What Is The Difference Between FMEA & RCFA?
Failure Mode and Effects Analysis (FMEA) is a methodology aimed at anticipating equipment failure by proactively identifying all potential failure modes of the various parts of a system. It identifies the effects the failures can have on the system and provides a maintenance strategy to avoid the failure and/or mitigate the effects of the failure on the system. Conversely, Root Cause Failure Analysis (RCFA) is the process for pinpointing the root cause(s) of a specific failure to determine what corrective action(s) must be implemented to alleviate or reduce the probability that the problem will recur due to the same root cause(s).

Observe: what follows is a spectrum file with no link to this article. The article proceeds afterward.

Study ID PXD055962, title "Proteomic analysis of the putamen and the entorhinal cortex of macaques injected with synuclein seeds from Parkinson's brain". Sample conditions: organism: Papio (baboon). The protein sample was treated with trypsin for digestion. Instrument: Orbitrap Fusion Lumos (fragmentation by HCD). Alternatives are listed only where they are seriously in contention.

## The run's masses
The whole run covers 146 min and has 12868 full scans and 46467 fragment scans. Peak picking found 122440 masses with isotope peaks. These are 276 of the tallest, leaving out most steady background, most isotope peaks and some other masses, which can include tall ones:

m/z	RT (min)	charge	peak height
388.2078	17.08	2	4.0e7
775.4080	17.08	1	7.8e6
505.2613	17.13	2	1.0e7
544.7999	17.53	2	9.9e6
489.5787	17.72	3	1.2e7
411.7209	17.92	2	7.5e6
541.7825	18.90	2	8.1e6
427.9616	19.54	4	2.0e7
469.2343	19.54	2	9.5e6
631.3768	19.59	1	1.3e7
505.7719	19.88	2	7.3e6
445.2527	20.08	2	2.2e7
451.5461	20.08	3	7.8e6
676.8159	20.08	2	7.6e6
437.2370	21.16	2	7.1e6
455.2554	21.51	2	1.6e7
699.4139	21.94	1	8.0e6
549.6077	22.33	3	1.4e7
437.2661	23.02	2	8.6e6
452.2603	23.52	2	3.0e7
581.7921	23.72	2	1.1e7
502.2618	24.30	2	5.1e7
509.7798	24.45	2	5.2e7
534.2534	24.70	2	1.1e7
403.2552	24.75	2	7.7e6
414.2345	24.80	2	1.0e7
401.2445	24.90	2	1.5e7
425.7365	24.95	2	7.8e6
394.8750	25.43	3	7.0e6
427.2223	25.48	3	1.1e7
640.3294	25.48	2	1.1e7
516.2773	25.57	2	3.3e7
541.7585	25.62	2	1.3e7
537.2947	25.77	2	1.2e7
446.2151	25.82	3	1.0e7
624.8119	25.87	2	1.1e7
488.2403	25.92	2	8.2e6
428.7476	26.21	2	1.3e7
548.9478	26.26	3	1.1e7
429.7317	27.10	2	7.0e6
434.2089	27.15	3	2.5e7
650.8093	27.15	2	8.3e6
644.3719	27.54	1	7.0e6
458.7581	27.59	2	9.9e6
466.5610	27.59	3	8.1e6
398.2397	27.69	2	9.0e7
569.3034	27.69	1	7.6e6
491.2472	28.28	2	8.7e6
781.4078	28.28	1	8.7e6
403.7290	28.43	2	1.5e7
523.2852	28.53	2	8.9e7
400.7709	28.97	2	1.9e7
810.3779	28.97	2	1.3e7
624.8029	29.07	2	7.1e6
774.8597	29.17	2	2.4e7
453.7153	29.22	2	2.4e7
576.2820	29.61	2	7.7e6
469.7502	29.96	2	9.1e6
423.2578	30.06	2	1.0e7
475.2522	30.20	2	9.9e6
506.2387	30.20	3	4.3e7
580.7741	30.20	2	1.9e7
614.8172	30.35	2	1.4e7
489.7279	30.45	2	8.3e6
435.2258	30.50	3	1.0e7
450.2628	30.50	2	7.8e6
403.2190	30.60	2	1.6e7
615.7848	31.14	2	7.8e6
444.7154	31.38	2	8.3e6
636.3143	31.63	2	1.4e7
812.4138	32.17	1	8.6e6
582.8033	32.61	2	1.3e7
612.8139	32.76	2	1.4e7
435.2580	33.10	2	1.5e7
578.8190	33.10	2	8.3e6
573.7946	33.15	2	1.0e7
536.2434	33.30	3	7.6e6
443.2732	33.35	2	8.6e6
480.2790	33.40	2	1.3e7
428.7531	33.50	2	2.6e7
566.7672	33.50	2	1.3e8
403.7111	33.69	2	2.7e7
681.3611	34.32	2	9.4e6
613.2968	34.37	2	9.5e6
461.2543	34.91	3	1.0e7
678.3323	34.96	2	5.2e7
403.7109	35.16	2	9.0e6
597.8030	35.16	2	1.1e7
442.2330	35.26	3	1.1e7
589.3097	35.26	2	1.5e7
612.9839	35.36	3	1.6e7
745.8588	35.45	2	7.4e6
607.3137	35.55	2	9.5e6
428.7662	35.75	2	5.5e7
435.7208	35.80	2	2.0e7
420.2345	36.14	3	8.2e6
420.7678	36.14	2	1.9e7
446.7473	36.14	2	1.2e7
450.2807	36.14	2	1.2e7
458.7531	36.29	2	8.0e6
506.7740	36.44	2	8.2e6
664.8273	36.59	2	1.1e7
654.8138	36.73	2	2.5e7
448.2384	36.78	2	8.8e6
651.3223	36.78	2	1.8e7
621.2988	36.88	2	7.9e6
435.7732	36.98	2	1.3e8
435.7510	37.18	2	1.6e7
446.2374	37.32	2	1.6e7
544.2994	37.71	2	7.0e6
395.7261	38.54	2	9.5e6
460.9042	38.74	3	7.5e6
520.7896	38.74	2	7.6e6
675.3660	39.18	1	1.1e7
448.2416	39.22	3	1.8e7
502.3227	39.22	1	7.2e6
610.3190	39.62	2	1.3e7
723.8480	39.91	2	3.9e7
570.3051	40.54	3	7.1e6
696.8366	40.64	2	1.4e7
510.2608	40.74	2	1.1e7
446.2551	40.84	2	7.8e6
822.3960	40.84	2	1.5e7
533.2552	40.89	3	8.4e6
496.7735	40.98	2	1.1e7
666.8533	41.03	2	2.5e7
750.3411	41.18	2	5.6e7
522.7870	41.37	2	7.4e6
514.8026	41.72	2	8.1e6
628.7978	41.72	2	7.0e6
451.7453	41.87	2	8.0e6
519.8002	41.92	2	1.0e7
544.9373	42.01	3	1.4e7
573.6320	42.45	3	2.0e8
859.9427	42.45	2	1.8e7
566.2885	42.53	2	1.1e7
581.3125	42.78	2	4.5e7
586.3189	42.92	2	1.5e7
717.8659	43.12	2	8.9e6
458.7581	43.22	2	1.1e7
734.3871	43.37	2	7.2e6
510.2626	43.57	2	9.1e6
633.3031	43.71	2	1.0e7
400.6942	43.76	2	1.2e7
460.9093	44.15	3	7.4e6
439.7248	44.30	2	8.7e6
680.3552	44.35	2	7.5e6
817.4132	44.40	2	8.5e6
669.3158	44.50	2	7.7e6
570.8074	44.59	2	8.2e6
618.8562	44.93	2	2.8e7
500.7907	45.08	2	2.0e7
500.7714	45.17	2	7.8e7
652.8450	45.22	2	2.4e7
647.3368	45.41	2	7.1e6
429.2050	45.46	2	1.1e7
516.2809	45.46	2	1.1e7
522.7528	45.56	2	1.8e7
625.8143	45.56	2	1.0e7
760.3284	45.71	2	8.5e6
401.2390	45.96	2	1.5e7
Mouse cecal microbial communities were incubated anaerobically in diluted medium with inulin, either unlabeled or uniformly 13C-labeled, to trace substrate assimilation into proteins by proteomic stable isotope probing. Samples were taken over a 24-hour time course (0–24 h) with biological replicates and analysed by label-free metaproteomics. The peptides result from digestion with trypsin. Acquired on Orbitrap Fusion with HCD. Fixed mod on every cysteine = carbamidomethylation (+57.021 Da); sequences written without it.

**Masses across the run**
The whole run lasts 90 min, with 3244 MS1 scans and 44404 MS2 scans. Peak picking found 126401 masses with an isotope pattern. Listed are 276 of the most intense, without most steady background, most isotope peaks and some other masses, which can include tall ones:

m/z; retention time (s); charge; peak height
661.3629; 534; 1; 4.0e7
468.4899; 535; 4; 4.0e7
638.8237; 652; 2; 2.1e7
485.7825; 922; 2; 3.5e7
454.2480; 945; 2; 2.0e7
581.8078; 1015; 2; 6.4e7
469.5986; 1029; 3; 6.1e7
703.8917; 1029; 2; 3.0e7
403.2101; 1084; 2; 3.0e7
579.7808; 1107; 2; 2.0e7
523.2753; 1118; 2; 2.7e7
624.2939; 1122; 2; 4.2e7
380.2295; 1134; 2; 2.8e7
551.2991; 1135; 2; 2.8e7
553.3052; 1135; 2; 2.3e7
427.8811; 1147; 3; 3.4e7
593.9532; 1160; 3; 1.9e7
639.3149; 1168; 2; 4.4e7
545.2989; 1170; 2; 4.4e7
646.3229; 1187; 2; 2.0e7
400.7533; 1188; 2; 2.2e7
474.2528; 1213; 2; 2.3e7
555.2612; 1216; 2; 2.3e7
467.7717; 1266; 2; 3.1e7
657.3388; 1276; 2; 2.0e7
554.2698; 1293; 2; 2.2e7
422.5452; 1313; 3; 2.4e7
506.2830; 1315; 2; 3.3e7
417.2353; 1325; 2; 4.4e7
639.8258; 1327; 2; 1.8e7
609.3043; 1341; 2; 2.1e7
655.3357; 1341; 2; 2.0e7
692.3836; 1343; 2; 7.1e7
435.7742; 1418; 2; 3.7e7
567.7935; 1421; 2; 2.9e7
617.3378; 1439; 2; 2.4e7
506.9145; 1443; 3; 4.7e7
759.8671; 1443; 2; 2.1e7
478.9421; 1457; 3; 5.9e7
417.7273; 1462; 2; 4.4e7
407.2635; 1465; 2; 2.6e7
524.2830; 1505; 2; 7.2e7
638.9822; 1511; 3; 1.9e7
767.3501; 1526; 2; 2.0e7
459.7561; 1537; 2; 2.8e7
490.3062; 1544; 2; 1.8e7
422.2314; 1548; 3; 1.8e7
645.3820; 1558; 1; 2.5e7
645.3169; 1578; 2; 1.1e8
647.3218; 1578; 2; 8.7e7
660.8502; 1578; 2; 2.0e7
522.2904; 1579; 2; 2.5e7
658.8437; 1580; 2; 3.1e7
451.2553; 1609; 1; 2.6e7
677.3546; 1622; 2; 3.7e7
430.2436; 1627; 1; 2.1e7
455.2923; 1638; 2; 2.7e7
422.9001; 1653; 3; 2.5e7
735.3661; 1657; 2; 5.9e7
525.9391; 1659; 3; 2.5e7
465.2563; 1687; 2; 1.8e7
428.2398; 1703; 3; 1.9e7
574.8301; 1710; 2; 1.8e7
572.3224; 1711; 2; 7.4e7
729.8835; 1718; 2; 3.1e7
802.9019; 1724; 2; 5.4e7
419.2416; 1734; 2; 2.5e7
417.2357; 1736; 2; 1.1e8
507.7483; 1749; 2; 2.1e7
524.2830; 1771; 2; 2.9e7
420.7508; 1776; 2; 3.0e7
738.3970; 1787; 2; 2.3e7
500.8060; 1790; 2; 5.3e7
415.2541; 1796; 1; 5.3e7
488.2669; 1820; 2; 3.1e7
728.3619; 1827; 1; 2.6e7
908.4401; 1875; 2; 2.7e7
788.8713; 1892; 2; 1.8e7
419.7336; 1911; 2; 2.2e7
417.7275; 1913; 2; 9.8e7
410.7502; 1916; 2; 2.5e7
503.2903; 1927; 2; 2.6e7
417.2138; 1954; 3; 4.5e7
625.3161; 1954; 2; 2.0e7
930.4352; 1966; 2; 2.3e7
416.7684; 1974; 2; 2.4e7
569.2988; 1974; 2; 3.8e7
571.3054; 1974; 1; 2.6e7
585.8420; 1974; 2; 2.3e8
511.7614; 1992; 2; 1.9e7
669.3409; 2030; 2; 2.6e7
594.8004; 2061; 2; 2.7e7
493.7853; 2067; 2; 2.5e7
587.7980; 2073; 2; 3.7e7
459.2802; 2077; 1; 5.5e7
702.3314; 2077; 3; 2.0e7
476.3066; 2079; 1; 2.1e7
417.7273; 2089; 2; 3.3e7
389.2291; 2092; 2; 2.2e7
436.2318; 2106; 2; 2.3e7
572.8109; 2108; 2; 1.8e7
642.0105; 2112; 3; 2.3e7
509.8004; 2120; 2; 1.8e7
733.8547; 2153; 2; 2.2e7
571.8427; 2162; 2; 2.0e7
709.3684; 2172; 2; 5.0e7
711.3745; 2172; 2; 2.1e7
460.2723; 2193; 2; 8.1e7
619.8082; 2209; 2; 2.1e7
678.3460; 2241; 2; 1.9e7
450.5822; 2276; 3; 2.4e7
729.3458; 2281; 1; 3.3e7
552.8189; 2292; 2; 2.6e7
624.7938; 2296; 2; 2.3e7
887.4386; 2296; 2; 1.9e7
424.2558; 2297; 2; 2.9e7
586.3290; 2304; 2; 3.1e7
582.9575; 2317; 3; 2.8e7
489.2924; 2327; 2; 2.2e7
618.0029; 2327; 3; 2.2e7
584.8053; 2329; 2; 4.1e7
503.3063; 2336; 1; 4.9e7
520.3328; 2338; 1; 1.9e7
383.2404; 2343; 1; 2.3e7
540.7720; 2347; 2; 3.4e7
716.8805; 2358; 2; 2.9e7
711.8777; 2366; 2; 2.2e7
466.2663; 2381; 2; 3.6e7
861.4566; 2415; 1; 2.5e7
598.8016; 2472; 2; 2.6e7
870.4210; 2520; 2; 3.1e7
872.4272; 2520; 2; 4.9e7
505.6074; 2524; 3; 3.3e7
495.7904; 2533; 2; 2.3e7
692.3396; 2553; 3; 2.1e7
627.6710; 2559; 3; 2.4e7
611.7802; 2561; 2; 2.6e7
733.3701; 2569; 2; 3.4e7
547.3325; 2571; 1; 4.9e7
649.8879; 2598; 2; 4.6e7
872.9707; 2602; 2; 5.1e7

FMEA – Failure Modes and Effects Analysis
FMEA focuses on identifying failure modes existing within the structural design of an asset or system and how those failure modes effect operations. A failure mode is the way a system, process, or piece of equipment can fail. The more complex the asset, the larger the number of failure modes.
Often, this analysis will also assess the criticality of the risk associated with the failure modes through the use of Failure Mode Effects and Criticality Analysis (FMECA). The difference between FMECA vs FMEA is that the latter incorporates criticality analysis with a more quantitative risk determination.